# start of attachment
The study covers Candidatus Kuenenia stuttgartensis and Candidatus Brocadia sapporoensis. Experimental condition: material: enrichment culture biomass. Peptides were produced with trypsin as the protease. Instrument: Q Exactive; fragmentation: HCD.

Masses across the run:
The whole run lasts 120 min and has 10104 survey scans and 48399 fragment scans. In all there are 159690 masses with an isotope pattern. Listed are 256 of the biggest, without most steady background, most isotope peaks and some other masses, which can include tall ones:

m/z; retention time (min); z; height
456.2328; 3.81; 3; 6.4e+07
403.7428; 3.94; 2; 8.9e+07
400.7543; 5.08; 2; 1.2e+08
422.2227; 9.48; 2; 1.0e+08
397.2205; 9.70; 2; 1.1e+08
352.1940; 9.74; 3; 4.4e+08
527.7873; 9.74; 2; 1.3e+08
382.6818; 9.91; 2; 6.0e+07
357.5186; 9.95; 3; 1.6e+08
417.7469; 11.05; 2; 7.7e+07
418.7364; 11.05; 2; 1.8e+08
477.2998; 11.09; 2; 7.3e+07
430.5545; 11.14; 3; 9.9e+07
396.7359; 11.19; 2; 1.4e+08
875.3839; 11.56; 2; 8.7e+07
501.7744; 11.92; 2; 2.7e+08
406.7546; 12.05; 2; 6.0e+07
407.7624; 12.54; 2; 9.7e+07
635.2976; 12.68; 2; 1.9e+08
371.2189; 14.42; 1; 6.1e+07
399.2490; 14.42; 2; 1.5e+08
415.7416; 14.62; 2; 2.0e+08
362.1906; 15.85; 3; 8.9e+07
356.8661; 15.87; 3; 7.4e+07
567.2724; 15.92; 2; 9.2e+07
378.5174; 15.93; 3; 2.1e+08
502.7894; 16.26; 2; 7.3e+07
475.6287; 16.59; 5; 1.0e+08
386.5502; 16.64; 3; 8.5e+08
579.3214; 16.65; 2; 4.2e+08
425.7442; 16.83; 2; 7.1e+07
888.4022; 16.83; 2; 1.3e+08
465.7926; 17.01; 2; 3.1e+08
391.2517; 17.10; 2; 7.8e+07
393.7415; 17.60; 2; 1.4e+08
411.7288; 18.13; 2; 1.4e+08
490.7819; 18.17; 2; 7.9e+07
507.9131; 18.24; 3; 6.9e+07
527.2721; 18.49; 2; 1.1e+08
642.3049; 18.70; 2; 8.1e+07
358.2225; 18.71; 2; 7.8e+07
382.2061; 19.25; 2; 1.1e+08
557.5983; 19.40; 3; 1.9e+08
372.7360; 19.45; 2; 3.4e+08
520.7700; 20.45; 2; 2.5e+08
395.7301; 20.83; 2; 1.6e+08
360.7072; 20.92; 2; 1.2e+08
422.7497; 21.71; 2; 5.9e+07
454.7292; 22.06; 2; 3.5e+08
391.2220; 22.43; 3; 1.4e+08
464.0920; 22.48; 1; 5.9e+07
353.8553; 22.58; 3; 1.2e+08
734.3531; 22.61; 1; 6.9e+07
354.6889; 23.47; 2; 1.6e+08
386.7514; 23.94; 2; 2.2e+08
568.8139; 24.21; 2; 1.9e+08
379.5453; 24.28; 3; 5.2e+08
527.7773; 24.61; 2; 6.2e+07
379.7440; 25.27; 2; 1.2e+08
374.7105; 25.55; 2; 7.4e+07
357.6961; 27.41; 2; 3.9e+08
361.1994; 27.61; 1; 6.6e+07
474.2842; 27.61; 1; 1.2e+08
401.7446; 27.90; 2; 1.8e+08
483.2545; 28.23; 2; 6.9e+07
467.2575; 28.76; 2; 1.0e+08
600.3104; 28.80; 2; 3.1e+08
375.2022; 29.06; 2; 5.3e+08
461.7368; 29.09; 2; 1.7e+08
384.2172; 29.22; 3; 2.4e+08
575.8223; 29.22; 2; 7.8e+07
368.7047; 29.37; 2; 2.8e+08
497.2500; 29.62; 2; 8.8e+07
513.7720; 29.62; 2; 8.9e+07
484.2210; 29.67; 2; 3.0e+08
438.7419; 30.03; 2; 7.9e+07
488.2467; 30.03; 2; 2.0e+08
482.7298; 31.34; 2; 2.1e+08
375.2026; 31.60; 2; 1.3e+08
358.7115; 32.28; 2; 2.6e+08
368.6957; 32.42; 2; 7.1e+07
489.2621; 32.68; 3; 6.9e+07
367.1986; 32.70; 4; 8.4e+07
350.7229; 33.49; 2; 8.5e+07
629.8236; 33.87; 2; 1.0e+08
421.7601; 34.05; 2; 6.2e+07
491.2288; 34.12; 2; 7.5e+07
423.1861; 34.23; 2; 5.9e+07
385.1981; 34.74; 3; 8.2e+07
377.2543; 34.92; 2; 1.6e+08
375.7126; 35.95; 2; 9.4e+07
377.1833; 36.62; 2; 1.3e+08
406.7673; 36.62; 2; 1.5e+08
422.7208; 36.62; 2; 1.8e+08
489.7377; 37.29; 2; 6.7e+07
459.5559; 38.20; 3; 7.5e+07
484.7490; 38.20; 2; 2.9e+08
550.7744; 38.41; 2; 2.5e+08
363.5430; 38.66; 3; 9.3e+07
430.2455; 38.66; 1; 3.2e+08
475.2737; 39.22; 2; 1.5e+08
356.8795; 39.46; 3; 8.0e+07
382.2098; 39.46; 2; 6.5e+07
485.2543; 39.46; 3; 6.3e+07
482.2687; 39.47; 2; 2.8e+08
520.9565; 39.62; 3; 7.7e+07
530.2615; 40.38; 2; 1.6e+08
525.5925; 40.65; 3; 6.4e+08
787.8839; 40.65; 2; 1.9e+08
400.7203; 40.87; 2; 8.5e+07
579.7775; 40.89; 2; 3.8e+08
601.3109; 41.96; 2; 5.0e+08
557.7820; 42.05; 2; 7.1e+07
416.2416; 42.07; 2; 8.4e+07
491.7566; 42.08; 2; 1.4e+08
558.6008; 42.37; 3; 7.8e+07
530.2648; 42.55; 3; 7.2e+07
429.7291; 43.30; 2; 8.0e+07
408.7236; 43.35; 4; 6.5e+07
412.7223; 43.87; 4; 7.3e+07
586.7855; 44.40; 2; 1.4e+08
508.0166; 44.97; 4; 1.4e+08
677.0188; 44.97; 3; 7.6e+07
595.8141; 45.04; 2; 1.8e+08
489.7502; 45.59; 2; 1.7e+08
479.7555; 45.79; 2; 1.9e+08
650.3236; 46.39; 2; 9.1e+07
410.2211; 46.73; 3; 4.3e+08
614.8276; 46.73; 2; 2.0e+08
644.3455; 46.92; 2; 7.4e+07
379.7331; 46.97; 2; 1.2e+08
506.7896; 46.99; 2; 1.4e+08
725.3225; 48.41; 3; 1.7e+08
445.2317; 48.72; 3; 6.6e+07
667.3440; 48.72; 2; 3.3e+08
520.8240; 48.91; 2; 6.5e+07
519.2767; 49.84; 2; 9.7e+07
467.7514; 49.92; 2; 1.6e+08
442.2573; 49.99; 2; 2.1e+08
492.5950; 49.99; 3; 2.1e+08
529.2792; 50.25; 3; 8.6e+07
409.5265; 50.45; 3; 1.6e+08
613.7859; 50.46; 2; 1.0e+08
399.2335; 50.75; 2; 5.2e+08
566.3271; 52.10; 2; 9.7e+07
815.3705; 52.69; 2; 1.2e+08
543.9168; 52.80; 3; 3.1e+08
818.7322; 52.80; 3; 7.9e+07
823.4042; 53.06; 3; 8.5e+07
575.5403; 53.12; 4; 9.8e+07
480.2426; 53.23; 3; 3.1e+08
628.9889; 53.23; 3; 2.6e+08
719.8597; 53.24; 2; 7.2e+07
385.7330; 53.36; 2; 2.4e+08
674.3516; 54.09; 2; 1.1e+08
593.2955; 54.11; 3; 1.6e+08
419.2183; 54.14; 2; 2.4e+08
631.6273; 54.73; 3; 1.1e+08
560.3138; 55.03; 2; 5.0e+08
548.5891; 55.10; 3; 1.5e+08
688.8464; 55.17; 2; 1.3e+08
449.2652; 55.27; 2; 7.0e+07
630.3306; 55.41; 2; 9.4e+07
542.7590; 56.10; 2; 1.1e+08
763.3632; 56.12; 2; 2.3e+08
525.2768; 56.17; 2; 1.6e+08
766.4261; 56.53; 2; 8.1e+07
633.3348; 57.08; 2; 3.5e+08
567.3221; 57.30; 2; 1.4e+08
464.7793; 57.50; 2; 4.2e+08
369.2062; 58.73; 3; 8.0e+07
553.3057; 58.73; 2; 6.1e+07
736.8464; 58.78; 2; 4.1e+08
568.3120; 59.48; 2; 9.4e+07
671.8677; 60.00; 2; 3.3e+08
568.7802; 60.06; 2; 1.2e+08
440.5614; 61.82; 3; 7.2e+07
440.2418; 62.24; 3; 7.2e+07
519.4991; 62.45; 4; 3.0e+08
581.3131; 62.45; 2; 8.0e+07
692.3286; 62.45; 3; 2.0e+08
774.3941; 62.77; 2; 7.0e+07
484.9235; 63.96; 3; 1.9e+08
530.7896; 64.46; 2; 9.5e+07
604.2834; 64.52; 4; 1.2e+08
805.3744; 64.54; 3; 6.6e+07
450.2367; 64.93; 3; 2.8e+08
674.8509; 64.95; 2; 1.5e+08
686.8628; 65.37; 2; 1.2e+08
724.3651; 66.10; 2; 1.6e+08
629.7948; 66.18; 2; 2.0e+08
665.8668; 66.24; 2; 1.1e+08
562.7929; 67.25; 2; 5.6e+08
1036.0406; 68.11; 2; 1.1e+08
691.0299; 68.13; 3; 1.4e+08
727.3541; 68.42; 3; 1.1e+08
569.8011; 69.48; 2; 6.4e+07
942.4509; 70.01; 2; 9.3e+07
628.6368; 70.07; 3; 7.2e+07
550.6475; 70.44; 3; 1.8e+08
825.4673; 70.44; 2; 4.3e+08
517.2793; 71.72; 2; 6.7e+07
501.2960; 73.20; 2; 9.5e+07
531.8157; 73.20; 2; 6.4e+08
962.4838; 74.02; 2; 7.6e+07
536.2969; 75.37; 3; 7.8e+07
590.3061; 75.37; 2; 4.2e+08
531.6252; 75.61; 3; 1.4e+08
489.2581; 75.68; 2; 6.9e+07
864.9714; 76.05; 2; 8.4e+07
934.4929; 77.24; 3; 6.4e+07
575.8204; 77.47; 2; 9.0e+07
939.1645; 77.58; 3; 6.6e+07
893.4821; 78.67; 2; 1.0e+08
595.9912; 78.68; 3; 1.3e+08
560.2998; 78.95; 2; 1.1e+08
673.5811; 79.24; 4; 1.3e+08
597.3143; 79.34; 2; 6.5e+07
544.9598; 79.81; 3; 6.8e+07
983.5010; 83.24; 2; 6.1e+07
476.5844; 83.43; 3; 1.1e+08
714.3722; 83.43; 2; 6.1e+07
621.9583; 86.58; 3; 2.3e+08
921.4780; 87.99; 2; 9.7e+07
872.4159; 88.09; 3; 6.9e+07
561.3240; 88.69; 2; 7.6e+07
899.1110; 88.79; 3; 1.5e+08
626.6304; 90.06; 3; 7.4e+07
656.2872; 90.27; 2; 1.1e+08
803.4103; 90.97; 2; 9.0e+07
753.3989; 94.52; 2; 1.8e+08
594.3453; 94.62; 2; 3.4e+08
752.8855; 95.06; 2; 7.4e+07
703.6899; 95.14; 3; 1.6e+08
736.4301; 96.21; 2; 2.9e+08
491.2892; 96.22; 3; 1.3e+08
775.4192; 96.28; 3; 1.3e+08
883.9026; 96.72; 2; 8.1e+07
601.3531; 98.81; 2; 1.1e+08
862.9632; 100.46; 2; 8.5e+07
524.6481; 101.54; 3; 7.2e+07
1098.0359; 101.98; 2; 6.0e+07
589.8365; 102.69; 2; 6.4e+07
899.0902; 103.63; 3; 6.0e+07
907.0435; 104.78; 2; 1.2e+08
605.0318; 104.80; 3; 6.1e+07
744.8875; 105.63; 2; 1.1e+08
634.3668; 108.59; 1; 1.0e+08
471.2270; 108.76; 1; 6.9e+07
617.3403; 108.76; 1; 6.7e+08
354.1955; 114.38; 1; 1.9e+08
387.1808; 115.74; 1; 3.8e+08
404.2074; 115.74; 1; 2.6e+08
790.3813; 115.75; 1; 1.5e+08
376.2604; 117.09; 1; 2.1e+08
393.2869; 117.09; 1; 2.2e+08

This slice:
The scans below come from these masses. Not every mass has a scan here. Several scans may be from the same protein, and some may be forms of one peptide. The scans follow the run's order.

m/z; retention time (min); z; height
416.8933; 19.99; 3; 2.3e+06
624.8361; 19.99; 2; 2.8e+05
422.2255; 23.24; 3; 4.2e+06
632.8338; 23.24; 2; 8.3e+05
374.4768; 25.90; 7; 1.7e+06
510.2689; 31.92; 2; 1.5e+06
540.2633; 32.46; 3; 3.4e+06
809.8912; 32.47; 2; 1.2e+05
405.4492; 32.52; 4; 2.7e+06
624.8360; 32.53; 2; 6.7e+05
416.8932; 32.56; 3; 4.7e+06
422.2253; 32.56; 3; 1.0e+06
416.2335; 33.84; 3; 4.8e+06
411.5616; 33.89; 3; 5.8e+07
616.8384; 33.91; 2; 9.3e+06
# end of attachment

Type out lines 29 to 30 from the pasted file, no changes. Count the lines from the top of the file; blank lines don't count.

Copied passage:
567.2724; 15.92; 2; 9.2e+07
378.5174; 15.93; 3; 2.1e+08